Al Jazeera reports: For the past two months, Hamzah Abu Terr has slept on the floor of his home. He gave his bed to his three small children whose room he was forced to destroy earlier this year, to avoid large demolition fines issued by the Israeli municipality.
“I had no choice,” said Hamzah, sitting on the couch at his home in East Jerusalem next to his eldest daughter. “It was either my hands or their bulldozers.”
The single father received a demolition order in 2001, after the extension – a kitchen and bedroom – to his one-room house was deemed illegal by the Jerusalem municipality. He spent the next 12 years fighting the order in Israeli courts, paying more than 100,000 shekels ($28,775) in fees and fines. He even had to sell his now ex-wife’s jewellery.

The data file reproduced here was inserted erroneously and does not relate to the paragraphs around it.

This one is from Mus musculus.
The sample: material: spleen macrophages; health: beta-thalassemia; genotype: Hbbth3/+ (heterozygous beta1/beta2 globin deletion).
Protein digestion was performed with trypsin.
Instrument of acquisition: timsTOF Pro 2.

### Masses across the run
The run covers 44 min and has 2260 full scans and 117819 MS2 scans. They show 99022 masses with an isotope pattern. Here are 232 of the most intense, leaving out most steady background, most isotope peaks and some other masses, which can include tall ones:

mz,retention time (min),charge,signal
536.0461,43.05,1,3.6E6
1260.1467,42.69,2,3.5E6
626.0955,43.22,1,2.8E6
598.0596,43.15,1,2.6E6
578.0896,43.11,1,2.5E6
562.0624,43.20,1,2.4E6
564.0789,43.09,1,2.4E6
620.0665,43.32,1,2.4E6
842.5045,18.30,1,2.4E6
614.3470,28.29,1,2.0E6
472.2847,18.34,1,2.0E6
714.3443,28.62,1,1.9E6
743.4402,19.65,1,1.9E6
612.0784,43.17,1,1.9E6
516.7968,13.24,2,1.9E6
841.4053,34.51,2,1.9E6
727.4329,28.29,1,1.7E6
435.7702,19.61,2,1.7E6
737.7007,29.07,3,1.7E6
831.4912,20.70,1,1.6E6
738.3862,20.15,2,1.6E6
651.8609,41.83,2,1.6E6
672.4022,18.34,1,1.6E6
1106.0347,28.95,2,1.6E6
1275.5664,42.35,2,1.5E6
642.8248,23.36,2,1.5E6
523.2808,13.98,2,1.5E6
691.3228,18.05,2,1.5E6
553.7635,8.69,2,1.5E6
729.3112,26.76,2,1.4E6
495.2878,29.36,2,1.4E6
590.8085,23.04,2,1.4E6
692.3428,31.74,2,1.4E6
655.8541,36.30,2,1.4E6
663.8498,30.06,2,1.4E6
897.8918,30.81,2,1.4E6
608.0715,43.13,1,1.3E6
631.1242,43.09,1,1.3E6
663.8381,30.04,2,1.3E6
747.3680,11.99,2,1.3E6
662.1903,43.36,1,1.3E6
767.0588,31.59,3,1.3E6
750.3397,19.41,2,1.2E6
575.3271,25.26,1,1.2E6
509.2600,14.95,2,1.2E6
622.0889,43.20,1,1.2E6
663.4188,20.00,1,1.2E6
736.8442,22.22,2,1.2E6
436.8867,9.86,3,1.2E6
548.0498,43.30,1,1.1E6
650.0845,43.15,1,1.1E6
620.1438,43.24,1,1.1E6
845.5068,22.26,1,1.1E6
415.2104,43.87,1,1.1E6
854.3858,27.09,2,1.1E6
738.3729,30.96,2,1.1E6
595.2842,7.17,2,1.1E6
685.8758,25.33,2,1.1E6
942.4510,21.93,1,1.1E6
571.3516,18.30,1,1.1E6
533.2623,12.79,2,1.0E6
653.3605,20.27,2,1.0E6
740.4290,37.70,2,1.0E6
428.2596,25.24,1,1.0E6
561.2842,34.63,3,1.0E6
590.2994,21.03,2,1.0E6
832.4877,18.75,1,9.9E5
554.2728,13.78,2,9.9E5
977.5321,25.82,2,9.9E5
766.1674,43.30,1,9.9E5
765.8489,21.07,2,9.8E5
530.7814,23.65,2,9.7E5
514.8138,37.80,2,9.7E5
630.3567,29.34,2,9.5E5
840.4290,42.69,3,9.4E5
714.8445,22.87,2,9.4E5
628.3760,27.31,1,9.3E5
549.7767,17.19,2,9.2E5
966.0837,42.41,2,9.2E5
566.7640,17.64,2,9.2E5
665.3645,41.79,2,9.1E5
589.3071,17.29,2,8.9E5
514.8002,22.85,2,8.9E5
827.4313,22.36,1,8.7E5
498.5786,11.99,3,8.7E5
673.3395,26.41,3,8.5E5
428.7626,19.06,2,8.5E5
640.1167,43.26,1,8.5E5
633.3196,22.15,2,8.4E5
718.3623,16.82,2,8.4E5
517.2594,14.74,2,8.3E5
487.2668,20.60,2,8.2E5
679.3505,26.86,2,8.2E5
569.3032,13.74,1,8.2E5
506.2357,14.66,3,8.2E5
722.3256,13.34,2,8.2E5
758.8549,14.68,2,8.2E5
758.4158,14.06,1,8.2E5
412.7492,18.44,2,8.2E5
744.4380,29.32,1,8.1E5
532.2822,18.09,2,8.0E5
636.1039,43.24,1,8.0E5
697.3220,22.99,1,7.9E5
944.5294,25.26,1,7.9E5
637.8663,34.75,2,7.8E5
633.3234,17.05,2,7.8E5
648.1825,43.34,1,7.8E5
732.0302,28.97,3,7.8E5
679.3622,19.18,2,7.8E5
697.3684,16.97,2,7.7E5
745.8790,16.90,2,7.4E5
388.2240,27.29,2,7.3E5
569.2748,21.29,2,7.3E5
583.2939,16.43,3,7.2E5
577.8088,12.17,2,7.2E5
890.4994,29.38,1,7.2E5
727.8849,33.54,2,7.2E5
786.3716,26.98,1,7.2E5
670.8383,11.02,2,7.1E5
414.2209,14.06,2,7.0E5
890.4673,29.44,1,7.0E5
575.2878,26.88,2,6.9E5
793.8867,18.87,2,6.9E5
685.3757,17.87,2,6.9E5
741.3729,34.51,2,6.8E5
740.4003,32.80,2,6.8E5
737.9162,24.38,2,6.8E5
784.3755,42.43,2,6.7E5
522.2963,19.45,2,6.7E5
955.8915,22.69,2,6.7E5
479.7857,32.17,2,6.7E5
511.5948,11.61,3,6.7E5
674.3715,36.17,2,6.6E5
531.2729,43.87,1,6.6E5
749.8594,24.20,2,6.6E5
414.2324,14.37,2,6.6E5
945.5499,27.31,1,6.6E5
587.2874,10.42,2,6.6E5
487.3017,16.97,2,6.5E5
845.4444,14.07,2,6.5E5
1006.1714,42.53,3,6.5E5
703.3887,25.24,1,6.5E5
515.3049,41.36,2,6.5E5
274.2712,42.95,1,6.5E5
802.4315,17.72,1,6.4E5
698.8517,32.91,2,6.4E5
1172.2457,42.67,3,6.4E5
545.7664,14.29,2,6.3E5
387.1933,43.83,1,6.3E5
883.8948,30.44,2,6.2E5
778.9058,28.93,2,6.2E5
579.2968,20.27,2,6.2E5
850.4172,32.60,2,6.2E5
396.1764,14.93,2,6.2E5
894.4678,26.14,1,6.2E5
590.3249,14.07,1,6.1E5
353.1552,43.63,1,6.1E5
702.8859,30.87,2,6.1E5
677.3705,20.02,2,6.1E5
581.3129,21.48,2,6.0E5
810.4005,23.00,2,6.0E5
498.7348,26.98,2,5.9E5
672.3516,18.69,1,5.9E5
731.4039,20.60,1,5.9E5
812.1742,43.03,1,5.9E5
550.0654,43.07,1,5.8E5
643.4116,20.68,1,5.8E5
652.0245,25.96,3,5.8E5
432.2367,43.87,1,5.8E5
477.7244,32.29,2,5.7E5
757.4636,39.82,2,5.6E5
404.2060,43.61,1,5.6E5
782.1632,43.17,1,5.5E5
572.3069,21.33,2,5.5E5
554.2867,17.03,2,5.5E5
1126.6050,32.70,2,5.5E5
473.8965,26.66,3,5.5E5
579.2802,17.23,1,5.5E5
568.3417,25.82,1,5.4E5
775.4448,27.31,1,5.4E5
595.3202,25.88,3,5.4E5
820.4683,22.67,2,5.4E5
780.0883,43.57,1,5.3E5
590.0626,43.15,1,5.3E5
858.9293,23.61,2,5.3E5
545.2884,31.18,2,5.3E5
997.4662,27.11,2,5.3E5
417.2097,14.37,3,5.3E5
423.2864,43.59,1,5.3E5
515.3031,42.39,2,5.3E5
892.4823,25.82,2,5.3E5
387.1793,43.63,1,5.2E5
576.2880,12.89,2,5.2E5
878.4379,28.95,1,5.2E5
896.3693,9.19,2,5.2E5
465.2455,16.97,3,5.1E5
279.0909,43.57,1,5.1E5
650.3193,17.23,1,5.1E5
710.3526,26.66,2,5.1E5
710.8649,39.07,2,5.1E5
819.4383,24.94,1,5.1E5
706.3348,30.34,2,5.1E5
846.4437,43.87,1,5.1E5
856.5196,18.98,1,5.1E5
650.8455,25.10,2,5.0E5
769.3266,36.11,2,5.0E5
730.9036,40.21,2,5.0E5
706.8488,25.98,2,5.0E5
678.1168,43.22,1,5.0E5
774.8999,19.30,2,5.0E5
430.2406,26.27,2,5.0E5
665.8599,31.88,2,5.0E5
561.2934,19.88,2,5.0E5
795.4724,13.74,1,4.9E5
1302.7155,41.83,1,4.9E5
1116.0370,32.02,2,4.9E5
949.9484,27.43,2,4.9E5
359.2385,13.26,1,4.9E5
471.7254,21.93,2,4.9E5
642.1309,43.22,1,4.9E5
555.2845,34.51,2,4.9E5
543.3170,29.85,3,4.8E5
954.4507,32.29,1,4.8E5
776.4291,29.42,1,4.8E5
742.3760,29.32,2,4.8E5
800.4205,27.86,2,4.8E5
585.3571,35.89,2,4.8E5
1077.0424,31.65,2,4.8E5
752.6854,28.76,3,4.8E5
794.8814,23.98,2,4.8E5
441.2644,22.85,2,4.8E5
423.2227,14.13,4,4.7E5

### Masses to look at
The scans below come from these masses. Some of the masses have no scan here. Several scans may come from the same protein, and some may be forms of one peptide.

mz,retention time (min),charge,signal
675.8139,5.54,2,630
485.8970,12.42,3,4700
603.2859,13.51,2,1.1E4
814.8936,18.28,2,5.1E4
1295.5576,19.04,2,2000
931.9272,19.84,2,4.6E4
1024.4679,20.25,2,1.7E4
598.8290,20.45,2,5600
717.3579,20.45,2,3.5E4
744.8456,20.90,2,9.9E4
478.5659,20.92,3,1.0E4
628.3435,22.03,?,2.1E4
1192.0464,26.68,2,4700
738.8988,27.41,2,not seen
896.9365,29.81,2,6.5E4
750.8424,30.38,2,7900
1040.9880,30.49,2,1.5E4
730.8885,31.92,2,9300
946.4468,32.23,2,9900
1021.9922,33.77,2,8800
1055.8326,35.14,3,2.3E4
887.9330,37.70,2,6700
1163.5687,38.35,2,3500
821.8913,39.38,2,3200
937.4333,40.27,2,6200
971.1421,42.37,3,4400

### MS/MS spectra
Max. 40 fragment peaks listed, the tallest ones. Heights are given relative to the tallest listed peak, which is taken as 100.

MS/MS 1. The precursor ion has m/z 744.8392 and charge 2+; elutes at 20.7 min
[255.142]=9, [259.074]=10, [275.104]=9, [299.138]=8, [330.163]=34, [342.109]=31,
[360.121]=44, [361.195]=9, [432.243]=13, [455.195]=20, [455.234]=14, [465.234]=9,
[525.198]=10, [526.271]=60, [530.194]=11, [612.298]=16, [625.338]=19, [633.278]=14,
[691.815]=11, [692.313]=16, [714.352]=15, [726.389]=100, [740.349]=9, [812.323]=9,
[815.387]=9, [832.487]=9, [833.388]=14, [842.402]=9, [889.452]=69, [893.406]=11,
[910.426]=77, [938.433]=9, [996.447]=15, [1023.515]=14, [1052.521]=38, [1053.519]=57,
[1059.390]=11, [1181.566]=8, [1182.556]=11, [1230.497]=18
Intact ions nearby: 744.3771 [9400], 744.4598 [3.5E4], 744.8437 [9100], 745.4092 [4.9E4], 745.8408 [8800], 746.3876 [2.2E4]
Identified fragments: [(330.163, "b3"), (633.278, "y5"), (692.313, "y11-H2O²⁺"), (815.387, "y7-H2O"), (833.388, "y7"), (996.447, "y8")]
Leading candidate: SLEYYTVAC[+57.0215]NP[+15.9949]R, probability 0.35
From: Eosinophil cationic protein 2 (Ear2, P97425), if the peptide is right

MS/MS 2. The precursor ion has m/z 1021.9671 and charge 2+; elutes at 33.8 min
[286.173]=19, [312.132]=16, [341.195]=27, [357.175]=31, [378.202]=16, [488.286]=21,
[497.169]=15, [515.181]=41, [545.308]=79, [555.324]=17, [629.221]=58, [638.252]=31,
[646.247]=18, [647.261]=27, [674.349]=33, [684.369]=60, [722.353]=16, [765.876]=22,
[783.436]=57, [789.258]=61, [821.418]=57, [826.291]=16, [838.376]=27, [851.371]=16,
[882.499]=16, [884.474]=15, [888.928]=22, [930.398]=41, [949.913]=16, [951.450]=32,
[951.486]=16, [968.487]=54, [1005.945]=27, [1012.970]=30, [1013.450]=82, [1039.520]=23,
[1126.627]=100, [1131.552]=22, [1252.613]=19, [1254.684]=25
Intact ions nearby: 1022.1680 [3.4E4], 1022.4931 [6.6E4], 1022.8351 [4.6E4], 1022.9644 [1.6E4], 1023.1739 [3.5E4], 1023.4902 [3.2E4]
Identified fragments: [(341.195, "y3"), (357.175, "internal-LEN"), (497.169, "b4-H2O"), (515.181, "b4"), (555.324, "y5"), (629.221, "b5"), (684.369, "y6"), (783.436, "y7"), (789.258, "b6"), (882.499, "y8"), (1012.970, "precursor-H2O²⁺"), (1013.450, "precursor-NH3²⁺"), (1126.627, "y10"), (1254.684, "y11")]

“I could not fight it anymore. I had to destroy it myself,” Hamzah told Al Jazeera. “The kids can’t understand this: Their father destroyed their room. They were angry, sad… confused.”
This pattern of illegal construction and demolition is common throughout East Jerusalem. According to the United Nations, a set of discriminatory laws, polices and practices applied to Palestinian residents makes building “legally” next to impossible. [Continue reading…]